Great design necessitates meticulous attention to detail. Jeff Stephens, the Design Director at Informatics, provides five of his favorite techniques for polishing and refining your next web design.
Everyone wants to establish an effective website that wows potential clients and customers when it comes to web design. But, in practice, what does that mean?
We specialize in website designer in surrey immersive, engaging websites that combine form and function at Informatics. The goal is to provide a fantastic user experience that leads to conversions. After all, what good is a beautiful website if it doesn’t help your company or organization succeed?
Here are five recommendations from Jeff Stephens, our resident design guru, that can help you take your next website from good to great:
1. Keep things simple and focused.
We published a few months ago about how minimalism is having a moment in online design, but we’ve always been curious as to why it hasn’t garnered more attention.
You may reduce distractions and keep people focused on the message or experience you want to convey by removing extraneous elements and inserting lots of white space. Simple color palettes and bold highlights (when used sparingly) help lead the user’s eye, while SEO-friendly, bite-sized text blocks maintain pages scannable and searchable.
Minimalist designs are well suited to smaller screens as the world shifts to smartphones. Examine how much you can omit from your next web prototype—you could discover that you can exclude entire pages or parts while still conveying your point.
2. The headers have been fixed.
When it comes to specific page elements, fixed headers are one of those finishing touches that elevates a web design. These elements, often known as sticky headers, scroll with the page, ensuring that the header, navigation, and social links are always visible.
They’re wonderful for usability and can stimulate exploration because they “enable visitors to explore a site without fear of becoming lost or losing their location,” according to Jeff. This translates to more time spent on the site, increased engagement, and, eventually, more conversions.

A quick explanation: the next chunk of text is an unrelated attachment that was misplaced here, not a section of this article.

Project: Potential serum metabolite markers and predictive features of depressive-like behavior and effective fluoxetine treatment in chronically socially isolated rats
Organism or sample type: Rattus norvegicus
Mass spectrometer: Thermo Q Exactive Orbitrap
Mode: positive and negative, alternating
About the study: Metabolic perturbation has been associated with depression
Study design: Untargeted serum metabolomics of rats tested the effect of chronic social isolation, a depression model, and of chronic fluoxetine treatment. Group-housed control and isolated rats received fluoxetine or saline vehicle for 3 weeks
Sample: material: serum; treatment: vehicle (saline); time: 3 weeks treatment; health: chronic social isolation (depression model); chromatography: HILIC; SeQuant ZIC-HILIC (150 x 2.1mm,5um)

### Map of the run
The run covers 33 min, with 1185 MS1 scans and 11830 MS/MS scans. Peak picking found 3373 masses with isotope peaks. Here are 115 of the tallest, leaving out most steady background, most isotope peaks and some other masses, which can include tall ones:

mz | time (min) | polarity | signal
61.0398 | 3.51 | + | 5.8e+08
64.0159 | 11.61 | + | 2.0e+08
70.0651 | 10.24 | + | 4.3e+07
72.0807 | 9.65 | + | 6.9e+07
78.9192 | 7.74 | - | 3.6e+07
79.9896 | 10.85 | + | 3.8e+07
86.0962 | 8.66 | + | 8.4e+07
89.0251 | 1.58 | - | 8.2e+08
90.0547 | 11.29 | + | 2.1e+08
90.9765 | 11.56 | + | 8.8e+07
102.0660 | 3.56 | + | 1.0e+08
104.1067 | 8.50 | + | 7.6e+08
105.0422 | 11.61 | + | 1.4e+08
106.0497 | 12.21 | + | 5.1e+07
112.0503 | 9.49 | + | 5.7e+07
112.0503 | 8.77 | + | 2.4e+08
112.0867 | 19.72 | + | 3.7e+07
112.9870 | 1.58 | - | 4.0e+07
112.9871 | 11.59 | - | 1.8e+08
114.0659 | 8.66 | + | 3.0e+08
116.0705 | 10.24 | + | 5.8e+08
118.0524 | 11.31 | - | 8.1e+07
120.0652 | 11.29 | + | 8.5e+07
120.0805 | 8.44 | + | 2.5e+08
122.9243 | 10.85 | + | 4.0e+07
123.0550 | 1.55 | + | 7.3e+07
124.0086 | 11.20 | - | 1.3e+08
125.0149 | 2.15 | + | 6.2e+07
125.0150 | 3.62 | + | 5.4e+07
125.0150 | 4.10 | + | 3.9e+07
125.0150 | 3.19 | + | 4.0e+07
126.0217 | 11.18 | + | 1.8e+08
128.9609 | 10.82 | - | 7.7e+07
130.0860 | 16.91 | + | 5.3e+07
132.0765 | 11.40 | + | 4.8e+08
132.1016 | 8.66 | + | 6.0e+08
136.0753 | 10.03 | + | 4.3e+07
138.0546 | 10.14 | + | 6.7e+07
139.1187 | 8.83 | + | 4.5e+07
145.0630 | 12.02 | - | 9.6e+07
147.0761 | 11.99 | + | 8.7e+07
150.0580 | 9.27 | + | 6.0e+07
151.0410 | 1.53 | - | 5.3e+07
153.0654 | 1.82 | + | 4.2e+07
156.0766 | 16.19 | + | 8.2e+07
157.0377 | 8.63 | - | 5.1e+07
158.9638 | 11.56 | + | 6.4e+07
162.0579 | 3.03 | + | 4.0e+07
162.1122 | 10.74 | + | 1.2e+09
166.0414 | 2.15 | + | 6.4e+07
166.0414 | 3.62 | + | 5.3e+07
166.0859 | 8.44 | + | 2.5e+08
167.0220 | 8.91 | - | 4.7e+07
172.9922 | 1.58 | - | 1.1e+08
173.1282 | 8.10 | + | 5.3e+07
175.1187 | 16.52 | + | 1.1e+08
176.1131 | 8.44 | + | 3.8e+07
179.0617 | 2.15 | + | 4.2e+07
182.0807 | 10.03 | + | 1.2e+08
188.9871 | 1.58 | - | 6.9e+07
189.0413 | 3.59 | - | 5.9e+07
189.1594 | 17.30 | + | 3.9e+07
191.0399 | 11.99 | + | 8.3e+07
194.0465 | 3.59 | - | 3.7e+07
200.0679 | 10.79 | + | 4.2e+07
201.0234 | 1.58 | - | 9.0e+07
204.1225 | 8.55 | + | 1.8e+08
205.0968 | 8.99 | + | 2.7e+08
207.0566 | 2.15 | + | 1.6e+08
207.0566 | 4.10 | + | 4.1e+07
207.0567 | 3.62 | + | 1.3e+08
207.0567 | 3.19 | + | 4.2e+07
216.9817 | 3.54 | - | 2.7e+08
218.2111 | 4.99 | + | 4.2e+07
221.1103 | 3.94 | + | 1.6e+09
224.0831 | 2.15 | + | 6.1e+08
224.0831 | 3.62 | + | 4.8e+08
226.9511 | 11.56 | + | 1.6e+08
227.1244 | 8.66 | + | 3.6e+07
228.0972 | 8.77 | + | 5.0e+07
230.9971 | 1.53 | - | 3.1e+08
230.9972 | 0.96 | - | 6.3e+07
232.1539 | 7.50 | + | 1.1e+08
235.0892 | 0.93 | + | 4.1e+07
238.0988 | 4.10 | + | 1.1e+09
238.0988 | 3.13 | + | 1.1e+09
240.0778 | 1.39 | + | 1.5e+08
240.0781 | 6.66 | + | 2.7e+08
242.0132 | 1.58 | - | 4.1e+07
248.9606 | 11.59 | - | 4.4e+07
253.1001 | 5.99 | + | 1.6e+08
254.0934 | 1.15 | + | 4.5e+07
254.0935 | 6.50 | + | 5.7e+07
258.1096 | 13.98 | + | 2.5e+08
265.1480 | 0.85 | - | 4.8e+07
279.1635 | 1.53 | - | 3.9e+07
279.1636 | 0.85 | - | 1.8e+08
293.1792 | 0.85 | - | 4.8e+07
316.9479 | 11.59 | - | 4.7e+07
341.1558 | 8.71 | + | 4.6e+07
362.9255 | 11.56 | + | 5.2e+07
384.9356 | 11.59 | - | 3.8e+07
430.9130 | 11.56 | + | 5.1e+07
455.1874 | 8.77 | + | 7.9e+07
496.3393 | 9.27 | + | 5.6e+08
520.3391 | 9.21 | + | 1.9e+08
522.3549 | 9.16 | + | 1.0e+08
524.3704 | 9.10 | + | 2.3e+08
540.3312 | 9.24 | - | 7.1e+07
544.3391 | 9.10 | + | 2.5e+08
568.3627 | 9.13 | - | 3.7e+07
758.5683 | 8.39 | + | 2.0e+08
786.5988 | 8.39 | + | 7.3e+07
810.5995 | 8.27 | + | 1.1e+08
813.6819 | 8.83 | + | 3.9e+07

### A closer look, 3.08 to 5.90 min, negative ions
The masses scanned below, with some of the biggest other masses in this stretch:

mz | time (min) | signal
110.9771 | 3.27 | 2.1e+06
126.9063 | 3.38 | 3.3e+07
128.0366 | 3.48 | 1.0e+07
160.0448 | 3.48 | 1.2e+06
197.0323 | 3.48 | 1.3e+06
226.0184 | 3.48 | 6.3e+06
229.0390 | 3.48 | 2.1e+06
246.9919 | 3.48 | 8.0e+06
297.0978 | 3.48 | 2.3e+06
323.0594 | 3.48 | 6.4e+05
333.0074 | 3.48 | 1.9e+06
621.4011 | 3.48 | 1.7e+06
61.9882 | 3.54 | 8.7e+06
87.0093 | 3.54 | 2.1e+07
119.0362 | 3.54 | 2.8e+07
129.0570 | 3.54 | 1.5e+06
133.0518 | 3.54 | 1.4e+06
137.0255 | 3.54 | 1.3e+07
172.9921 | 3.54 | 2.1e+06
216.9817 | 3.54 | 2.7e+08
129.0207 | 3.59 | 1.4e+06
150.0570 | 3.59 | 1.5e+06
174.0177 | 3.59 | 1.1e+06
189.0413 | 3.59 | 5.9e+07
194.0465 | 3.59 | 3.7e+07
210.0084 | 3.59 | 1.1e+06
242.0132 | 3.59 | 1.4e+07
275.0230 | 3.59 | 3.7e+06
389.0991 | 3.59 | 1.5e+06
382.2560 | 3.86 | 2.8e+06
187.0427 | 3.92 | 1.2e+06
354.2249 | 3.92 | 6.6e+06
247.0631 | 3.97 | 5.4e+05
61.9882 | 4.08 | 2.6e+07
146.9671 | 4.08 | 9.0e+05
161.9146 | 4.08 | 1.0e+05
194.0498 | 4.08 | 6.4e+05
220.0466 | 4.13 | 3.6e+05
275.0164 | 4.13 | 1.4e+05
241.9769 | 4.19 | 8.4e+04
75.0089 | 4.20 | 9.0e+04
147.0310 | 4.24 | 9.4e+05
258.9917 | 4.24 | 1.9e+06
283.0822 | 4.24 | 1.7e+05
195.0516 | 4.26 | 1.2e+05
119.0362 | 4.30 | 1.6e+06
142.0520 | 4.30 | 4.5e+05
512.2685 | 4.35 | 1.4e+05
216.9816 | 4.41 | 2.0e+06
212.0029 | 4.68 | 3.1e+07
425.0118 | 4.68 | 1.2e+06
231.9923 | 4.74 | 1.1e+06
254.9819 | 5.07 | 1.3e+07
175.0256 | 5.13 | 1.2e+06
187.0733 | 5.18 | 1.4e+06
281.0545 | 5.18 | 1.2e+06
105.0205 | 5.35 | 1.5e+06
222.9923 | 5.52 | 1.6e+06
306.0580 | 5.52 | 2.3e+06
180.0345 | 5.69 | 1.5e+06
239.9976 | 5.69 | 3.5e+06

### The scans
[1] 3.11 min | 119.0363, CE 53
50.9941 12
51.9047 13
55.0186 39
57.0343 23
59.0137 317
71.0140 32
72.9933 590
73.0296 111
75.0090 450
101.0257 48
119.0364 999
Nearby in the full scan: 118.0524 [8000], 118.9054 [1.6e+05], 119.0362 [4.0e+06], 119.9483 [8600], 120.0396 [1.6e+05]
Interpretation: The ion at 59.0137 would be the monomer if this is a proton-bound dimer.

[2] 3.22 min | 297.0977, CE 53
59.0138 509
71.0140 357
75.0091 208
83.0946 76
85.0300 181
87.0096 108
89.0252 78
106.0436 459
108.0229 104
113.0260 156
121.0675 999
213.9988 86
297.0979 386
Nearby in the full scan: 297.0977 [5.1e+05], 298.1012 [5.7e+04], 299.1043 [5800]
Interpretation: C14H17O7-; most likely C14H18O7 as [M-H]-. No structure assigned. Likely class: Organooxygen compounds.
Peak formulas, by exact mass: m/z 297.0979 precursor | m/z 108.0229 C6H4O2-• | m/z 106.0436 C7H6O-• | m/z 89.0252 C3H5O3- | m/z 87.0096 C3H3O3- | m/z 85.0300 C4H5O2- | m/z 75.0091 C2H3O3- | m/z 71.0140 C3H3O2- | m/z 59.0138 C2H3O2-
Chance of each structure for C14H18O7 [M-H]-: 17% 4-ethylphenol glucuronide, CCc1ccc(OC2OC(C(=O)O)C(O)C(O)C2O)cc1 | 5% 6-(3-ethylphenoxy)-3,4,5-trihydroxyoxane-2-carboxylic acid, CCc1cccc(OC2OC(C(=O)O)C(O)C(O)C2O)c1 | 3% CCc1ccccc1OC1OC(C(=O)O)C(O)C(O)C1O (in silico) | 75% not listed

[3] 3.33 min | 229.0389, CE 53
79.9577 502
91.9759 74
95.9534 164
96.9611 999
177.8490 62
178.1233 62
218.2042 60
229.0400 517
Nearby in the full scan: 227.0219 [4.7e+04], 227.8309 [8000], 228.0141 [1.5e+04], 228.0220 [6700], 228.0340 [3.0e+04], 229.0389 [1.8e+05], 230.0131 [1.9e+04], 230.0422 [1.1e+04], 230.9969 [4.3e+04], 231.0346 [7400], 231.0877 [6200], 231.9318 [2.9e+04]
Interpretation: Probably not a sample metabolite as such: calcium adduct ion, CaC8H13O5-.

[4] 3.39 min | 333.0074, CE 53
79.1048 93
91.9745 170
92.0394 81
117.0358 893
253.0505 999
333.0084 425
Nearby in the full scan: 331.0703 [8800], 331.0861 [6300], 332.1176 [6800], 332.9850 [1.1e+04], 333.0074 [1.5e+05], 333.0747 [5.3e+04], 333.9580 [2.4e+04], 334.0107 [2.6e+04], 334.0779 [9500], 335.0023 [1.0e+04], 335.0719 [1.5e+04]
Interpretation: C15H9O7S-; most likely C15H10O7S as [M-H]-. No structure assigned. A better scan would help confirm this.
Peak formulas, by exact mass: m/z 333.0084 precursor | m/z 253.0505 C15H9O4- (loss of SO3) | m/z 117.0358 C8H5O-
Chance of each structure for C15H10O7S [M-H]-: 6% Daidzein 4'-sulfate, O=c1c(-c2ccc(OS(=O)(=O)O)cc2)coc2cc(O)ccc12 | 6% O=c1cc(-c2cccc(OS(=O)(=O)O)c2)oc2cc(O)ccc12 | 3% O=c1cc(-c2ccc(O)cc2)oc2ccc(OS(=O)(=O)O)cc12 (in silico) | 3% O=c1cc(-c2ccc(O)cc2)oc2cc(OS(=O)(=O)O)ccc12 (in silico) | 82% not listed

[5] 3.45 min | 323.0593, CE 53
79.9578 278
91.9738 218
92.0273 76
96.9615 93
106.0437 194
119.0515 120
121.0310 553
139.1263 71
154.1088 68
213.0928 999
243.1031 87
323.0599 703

3. Hero sliders are no longer available.
The much-maligned hero slider, on the other hand—a giant spinning design element with many places and massive images—is now available.
“The data is in, but nobody engages with them,” Jeff explains, describing it as “one of the first web design blunders.”
He is correct. Over the course of a six-month period in 2013, Erik Runyon’s analysis found that just a small percentage of visitors (1-3%) engaged with hero sliders on multiple Notre Dame websites.
Instead of a hero slider, Jeff advocates having a clear value proposition at the top of your landing or hero page and starting the customer on their experiential journey right away.
“These days, users virtually immediately start scrolling or swiping as soon as the page loads,” he adds. “Don’t waste time attempting to engage them with a large, out-of-date slider.”
4. Video must be embedded.
video embedded “It’s huge,” Jeff adds, noting that nearly three-quarters of people would rather watch a video than read a webpage to learn about a product or service, according to surveys.
You may take advantage of this by developing explainer videos that quickly break down your company’s major service or concept (a minute or less).
Upload it to YouTube and your social media networks, fill in the descriptions with SEO-friendly material, and then embed it throughout your website. You’ll reach new audiences that you wouldn’t have reached with only text.
5. Embellish using non-obtrusive design flourishes
Look for ways to add subtle design elements into your final website, such as thin lines, simple forms, small text, and subtle motion animations. They shouldn’t detract from your core parts; instead, they should complement and connect them to create a sense of flow.